CTMA1.pngCTMA2.png



 

MARC Rider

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Surfing around on the internet, I found out the Seastreak ferries, who run a commuter service between Atlantic Highlands and New York, also run ferries between Atlantic Highlands/New York City/Martha's Vineyard/Nantucket. These are high-speed catamarans that do 38 knots. The boat leaves New Jersey at 2:30 PM, New York City at 4:00 PM, and arrives in Martha's Vineyard of 9:15 PM and Nantucket at 10:15 PM. The reverse schedule is similar with a 2:30 departure from Nantucket and a 10:15 arrival at Atlantic Highlands. It's not clear whether the ferry's route from New York City is through Long Island Sound, or whether they travel out in the ocean. East of Orient Point or Montauk, they're out in open water in any event.

Anyone ever do this trip? Sounds like it would be a neat way to get out the Nantucket or the Vineyard, assuming the 5-6 hour trip isn't too rough. It would certainly allow one to avoid the traffic on the Connecticut Turnpike.
 

NS VIA Fan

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I might be able to 'drive' to France this summer and stay within the Atlantic Bubble (NS,NB,PEI & Newfoundland/Labrador).....when I can't even take the Ocean to Montreal!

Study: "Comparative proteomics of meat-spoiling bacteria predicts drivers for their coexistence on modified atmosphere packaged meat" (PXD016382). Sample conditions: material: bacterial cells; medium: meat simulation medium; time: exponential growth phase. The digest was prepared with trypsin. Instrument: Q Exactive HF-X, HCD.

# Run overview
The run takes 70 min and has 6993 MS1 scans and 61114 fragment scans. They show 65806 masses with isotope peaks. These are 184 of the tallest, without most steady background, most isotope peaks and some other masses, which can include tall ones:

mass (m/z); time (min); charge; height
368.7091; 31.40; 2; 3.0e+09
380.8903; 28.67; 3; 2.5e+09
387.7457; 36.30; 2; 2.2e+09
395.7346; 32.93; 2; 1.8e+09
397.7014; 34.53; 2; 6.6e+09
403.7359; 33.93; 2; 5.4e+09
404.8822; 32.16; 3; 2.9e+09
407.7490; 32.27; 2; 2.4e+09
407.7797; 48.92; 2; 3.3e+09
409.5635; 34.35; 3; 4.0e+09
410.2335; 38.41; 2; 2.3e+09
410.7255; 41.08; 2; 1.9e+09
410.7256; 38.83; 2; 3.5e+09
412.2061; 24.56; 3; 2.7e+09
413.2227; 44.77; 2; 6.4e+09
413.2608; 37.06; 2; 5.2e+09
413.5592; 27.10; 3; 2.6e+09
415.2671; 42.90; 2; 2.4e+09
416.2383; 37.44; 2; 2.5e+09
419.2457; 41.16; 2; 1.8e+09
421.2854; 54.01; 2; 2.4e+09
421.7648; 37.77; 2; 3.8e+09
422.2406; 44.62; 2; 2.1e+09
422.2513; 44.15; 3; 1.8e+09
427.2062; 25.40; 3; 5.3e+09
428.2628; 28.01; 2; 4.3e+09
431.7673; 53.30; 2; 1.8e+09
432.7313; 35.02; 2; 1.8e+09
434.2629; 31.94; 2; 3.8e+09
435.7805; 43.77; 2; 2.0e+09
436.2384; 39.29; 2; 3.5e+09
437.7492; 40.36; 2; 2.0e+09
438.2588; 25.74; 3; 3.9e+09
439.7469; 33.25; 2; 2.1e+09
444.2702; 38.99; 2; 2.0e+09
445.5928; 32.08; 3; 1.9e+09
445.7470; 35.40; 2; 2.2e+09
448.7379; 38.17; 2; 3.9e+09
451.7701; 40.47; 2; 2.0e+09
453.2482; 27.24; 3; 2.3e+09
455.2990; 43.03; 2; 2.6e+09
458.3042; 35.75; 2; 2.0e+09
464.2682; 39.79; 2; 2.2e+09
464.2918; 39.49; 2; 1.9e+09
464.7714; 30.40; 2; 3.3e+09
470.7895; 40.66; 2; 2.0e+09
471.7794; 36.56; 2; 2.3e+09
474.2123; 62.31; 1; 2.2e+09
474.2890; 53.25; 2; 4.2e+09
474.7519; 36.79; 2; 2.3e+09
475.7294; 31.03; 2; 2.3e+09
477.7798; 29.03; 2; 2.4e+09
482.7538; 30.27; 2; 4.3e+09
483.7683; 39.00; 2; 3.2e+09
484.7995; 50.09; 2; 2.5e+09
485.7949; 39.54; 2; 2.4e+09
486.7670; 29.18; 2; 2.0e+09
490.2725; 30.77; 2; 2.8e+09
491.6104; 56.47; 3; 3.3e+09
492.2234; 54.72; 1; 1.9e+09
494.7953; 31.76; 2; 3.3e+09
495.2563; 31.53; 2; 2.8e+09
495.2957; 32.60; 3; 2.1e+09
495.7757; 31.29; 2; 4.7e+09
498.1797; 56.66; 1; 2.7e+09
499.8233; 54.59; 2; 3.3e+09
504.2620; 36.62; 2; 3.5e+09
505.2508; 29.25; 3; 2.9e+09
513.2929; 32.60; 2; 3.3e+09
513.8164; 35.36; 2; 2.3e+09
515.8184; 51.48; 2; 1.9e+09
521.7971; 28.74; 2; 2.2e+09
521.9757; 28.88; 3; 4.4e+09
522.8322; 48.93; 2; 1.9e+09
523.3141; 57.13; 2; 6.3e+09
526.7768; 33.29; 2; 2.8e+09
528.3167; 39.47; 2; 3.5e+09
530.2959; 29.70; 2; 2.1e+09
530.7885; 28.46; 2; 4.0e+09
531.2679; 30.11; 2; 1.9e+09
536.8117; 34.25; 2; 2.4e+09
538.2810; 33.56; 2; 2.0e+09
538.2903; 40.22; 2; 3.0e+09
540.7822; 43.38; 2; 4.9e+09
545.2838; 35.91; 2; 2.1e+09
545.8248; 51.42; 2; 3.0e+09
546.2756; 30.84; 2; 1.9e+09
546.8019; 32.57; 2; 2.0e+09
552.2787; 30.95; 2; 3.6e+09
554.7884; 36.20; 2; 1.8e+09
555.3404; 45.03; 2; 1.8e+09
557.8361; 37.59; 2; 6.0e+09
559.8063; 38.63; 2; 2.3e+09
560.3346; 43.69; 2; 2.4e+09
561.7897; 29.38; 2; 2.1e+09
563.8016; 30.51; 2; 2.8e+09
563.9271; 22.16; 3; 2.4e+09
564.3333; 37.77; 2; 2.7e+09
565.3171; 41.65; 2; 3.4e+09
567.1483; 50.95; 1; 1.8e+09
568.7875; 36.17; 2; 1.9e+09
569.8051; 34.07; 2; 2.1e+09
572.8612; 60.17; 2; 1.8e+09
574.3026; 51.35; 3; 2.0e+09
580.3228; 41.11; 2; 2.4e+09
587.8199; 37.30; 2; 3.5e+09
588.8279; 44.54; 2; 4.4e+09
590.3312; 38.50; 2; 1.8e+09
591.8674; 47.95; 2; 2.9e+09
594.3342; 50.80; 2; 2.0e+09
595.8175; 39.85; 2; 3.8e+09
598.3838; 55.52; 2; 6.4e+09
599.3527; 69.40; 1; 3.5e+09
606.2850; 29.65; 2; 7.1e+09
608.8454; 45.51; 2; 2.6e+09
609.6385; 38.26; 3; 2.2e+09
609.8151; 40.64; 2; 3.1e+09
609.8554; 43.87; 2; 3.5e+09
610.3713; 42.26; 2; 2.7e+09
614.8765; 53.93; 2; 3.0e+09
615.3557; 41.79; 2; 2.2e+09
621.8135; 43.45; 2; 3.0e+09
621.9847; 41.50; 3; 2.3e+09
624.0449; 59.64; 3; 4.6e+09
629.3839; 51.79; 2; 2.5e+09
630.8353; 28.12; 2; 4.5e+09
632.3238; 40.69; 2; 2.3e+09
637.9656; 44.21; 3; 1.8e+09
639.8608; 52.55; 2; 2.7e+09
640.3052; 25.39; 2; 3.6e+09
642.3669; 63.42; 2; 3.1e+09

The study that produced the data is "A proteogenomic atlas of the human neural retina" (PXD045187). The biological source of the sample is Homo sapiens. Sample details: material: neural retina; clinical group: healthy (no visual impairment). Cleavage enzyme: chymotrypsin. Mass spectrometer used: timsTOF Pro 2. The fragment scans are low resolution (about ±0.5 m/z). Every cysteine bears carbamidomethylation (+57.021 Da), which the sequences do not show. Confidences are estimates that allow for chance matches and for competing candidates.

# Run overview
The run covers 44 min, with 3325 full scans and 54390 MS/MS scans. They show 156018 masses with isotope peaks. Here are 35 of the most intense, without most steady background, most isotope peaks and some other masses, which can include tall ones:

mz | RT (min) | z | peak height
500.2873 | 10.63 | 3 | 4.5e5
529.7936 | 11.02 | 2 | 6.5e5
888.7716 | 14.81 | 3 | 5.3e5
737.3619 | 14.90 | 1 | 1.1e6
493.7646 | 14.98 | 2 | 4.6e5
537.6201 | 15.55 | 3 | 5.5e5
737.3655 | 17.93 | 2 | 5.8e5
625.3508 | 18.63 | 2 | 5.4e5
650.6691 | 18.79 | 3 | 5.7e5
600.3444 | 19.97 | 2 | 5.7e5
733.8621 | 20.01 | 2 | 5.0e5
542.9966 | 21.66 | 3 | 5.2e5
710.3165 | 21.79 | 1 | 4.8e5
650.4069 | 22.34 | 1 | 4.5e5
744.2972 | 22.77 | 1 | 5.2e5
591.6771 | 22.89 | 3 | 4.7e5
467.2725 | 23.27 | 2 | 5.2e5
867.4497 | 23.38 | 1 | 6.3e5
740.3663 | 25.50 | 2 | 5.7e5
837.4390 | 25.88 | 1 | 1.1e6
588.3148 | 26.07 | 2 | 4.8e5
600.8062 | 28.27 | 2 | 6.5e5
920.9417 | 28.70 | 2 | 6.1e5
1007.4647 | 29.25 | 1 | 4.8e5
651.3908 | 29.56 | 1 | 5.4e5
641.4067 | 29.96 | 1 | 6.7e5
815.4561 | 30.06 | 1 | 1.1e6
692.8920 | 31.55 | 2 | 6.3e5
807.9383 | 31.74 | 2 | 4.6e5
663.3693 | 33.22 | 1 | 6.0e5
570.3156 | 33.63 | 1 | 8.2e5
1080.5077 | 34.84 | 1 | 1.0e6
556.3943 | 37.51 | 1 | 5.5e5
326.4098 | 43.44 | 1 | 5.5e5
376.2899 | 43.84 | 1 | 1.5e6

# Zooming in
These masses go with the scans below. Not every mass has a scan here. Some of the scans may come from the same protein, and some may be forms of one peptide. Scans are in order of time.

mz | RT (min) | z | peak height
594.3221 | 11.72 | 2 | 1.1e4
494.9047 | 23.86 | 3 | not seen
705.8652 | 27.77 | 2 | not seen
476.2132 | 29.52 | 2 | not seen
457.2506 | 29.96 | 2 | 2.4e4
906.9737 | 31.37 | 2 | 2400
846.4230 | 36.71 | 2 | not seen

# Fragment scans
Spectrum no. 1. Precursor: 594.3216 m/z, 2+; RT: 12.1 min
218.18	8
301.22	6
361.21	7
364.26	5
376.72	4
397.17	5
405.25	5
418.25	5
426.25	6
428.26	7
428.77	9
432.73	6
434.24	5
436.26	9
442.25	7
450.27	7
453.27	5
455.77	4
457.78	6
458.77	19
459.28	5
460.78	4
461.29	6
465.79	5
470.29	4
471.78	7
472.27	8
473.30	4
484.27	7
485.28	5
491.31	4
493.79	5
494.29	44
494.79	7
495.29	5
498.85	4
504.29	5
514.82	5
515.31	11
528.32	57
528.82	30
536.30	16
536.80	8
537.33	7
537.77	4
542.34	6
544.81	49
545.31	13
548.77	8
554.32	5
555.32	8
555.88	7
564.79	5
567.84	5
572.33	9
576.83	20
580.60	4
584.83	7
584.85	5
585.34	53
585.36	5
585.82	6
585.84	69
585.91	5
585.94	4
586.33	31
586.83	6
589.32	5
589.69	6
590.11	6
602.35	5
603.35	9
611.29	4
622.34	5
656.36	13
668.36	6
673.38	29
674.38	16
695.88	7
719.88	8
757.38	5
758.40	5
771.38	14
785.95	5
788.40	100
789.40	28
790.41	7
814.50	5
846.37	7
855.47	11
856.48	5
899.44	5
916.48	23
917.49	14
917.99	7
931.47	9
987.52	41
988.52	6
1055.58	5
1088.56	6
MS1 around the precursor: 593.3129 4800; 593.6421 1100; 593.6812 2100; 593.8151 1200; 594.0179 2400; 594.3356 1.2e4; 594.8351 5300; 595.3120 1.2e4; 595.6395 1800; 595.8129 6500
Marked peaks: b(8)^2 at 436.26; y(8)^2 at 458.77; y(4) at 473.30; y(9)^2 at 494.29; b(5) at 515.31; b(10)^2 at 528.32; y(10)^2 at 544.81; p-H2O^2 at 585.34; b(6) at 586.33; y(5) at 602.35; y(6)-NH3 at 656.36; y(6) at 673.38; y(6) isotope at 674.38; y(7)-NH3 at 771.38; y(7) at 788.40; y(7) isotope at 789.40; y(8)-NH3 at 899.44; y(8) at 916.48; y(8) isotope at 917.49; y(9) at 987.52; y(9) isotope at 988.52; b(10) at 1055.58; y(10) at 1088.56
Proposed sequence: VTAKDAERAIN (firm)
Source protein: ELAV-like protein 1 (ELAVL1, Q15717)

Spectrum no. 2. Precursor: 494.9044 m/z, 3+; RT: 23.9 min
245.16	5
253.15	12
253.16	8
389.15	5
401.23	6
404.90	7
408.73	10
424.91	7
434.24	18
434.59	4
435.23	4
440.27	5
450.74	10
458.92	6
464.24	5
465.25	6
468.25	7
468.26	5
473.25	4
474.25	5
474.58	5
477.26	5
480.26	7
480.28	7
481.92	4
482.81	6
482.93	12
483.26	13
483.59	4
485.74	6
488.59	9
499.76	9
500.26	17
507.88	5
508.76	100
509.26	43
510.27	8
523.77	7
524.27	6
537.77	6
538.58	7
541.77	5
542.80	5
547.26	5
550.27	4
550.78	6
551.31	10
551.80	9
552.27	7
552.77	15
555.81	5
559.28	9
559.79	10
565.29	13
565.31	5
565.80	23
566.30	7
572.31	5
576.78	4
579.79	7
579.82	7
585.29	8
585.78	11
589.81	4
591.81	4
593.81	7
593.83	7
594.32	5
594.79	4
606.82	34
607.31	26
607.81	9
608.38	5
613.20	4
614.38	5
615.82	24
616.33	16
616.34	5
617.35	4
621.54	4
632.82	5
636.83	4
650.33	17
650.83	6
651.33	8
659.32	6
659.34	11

The new ferry could be in service this summer but it would take an agreement between Canada and France to allow the border to reopen with St. Pierre. There are currently no active Covid cases in St. Pierre and half the population is now vaccinated.

 

Exvalley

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I looked into flying from Montreal to St. Pierre for a weekend getaway. I thought that it would be fun to surprise my wife and tell her that we were going to France for the weekend.

It turns out it was cheaper to fly from Montreal to Paris than it was to fly from Montreal to St. Pierre.

Needless to say, we never did go to France for the weekend.